The leaves stand upright in the night

The above picture is about 5 weeks in. The plant was growing 30cm a day! We spent one hour watching the plant grow in the night and measured it every 15mins. In once hour, it grew 1cm. We also noticed something else – that during the night the leaves would stand up, especially when it got closer to the full moon. We have a lot of trees and plants in our garden, but it was only when we started growing our pumpkin plant that we noticed this phenomenon.



Now comes the most exciting part – the flowers. I remember we used to look at the plant from every angle to see if the flowers arrived. We even delayed our trip to Germany because we wanted to see the flowers. The male flowers arrive about a week before the female flowers arrive. You can tell the difference between the two, as the female flowers will have a small round pumpkin at the bottom, as shown in the pic above. (Unfortunately, I don’t have the flower images of the container pumpkin and so used the images from our second round of pumpkin growing)

In order for the pumpkin to grow, the female flower needs to be pollinated. We were very fortunate to have beehives in our garden. As soon as the flowers appeared the bees were buzzing all over the plant and fertilized it. You can fertilize the pumpkin yourself by swirling a cotton bud in a male flower to pick up the pollen and then swirling the pollen in the female flower. What’s fascinating about the flowers is they open as the sun rises and then after midday they start to close again. Although Hokkaido pumpkin yields vary, expect to get about 7 -10 pumpkins per plant.


When the female flowers are pollinated, the small pumpkin will start growing. At first you might not see it growing bigger, but it is still growing. We measured our pumpkins daily, and they used to alternate between growing taller and wider each day. One day it would grow an inch wider and the next day it would grow an inch taller. Eventually it will stop growing and start to ripen. The color will turn from a light orange to a dark orange. You can test when your Hokkaido pumpkin is ready by lightly knocking on the skin. If it sounds hollow, then the pumpkin is ripe and ready to be picked. Another way to check is to see if the stem above the pumpkin is turning hard. If it is turning hard, then your pumpkin is ready to pick.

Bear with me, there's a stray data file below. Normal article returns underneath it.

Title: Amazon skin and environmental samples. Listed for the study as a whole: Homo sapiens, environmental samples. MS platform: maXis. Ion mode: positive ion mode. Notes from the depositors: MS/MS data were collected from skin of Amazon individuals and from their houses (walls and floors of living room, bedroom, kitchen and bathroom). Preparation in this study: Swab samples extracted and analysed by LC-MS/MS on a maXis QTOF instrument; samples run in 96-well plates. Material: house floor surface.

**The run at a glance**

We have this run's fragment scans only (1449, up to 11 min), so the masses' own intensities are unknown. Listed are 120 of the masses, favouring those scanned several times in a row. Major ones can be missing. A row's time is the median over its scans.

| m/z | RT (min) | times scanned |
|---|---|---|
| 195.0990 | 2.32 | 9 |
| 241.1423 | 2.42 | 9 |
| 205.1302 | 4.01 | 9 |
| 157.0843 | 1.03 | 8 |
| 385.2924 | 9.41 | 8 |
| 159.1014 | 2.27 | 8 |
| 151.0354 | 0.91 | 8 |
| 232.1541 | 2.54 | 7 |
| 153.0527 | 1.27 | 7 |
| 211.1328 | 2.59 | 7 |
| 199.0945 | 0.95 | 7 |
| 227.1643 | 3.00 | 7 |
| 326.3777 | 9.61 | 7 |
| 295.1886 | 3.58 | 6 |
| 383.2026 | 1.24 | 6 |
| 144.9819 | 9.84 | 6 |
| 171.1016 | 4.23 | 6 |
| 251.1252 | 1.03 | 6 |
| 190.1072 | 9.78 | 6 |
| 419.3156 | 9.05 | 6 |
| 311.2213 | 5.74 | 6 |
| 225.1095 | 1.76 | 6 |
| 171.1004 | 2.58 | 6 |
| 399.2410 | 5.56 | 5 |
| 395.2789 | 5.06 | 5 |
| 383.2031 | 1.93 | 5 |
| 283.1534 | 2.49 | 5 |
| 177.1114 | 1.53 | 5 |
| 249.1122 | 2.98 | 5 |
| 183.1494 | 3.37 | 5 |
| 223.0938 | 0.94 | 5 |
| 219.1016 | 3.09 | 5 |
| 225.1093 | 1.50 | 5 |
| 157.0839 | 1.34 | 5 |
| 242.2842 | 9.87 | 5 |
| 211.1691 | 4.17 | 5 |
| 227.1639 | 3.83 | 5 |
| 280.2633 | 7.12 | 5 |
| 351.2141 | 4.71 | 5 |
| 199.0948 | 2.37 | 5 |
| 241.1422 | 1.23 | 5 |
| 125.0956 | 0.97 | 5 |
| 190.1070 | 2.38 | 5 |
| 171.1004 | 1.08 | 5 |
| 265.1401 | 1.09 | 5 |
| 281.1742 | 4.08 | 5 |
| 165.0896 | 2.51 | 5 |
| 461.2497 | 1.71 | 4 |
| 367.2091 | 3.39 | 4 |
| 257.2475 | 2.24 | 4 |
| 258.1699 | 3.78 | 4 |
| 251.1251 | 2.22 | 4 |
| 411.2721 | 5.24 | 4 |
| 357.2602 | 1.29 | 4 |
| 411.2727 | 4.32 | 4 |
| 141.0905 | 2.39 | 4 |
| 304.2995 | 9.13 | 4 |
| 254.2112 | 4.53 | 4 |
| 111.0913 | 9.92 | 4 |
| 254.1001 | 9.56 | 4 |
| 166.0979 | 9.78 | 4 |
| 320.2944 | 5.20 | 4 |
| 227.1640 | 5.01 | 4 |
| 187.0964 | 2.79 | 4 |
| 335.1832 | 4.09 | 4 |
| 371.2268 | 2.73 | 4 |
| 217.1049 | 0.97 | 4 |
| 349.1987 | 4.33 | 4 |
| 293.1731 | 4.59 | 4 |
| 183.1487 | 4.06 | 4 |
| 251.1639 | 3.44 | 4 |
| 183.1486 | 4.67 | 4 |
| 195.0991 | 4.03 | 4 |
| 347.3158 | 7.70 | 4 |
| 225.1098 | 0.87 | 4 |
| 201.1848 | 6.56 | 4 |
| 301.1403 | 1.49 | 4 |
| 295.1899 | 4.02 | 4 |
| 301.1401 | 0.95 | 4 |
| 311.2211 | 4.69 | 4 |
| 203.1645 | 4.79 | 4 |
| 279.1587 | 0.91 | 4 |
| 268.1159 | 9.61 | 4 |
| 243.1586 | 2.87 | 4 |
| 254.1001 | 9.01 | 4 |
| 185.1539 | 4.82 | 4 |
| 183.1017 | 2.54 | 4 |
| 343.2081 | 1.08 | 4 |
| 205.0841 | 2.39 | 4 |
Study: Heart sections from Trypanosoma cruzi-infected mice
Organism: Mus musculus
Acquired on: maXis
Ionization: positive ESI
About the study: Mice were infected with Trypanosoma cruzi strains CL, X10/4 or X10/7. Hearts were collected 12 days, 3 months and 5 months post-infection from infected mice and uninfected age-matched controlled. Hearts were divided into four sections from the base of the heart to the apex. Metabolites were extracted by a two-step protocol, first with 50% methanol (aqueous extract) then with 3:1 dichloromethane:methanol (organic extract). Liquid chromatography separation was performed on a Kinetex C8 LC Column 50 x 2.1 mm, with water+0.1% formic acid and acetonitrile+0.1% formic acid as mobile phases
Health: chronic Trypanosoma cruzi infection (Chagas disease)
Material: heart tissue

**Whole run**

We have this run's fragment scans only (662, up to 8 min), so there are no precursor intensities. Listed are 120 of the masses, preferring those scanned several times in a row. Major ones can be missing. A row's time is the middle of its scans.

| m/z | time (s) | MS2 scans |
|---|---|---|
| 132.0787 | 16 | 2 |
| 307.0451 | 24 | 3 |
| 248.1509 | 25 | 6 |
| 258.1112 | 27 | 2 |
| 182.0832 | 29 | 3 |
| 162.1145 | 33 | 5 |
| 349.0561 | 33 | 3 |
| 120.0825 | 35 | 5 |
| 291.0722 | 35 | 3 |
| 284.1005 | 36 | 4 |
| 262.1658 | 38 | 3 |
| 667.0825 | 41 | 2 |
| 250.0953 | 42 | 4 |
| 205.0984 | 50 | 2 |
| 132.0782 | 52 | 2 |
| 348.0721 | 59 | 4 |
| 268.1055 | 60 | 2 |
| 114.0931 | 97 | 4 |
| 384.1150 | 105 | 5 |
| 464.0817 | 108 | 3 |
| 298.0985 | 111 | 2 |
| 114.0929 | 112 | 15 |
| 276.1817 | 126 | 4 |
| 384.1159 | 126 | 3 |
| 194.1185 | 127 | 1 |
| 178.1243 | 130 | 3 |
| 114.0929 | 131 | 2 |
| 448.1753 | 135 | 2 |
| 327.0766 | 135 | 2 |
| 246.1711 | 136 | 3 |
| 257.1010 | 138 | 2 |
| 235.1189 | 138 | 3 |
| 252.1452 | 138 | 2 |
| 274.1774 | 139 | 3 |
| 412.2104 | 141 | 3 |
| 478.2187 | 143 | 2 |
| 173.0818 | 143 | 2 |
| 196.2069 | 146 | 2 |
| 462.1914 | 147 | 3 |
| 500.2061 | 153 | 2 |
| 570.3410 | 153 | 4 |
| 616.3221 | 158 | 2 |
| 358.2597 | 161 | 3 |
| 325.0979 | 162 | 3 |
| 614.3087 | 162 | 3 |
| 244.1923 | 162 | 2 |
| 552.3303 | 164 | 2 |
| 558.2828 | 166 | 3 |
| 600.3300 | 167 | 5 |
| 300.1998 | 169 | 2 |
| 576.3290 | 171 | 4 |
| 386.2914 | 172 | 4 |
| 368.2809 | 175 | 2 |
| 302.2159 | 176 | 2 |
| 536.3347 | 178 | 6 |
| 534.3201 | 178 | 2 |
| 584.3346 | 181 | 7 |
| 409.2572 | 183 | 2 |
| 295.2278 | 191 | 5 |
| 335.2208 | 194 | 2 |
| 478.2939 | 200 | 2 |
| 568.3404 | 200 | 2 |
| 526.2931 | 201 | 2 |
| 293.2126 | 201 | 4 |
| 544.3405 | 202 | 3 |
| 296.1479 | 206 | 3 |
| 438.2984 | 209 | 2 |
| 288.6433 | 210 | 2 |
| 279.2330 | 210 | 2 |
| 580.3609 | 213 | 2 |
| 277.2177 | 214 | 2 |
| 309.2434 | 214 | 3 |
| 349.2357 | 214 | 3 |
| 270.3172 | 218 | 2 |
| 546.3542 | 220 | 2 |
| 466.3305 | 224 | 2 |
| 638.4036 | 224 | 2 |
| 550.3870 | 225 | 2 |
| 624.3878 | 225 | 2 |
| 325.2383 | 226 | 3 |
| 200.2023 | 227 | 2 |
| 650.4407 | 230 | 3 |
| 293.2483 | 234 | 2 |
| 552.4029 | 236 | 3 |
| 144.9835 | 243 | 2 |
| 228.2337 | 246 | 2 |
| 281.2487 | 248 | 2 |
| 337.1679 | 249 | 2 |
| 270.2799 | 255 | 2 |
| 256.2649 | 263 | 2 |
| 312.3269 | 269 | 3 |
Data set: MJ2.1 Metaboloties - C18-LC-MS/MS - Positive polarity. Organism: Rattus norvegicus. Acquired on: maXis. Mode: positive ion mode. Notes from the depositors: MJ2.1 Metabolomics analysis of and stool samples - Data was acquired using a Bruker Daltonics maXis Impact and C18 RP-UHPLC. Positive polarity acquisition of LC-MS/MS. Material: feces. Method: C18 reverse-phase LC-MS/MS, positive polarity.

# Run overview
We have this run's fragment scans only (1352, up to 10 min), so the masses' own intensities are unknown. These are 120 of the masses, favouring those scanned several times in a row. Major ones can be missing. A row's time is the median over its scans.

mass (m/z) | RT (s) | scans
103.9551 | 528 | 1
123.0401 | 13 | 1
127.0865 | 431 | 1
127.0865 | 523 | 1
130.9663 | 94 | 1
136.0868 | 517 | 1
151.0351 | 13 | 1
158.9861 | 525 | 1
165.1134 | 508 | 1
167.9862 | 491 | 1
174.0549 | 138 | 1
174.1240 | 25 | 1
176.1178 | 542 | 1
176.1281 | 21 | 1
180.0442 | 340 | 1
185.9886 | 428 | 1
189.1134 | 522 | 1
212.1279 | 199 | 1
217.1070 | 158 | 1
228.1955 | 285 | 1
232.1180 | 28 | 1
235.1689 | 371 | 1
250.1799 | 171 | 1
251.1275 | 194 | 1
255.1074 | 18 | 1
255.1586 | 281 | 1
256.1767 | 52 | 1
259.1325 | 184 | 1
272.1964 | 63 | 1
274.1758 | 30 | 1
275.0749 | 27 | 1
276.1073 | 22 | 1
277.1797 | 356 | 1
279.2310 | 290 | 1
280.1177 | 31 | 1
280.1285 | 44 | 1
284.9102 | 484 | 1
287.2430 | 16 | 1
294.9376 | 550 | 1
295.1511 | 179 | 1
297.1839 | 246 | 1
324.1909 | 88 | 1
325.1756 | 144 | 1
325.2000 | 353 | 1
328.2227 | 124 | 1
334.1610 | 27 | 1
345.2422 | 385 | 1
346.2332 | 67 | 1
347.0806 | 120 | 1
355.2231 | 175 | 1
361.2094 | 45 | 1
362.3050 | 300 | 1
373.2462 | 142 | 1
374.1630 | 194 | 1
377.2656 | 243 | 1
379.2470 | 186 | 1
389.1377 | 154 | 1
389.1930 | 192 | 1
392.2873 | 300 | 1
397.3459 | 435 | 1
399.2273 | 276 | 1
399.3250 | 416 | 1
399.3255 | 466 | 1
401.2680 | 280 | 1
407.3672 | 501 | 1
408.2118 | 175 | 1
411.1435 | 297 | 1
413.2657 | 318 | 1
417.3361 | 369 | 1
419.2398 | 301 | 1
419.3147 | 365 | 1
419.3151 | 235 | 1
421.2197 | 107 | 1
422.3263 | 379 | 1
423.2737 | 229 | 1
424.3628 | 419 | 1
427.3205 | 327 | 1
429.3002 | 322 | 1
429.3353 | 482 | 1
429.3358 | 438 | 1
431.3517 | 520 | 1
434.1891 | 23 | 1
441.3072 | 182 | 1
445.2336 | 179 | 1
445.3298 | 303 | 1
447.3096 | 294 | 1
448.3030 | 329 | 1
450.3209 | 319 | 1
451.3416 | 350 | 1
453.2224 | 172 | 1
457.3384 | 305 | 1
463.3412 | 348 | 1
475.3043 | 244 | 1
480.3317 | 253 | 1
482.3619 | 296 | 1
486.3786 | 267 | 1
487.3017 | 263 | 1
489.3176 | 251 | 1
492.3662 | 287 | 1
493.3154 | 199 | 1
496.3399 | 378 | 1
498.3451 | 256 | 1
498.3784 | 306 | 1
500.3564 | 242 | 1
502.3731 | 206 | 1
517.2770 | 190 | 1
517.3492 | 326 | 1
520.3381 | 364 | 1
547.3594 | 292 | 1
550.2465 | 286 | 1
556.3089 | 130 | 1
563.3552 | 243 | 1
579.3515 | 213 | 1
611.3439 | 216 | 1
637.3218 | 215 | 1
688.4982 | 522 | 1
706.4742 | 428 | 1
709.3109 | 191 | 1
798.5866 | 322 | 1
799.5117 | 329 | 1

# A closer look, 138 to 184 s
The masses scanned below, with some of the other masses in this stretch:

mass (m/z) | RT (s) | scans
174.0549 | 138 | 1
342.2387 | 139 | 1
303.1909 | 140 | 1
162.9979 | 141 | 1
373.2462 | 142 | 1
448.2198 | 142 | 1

When your pumpkin has stopped growing, you should leave it out in the sun for a further two weeks. This allows the skin to harden and kills of any other organisms that cause it to rot. Then, take a sharp knife and leaving the stem intact, cut away the stem from the main pumpkin plant.


Orange flesh ✔ Fully formed seeds ✔ Ready to be steamed? Absolutely! 🙂

The Hokkaido pumpkins last a super long time. We waited three months after harvest to cut one open. You can store the pumpkin at room temperature in a cool and dark place. To make it last even longer, you can refrigerate it. Some pumpkins growers rub the pumpkin skin with 10% bleach solution to preserve the pumpkin before they store it. We didn’t do this so I am not sure how much longer your pumpkin lasts by doing this. We enjoyed our pumpkins nearly 6 months after harvest and still there was no rotting or drying.

Now congratulate yourself for growing your own pumpkin! It’s an achievement that not many people can say they’ve done.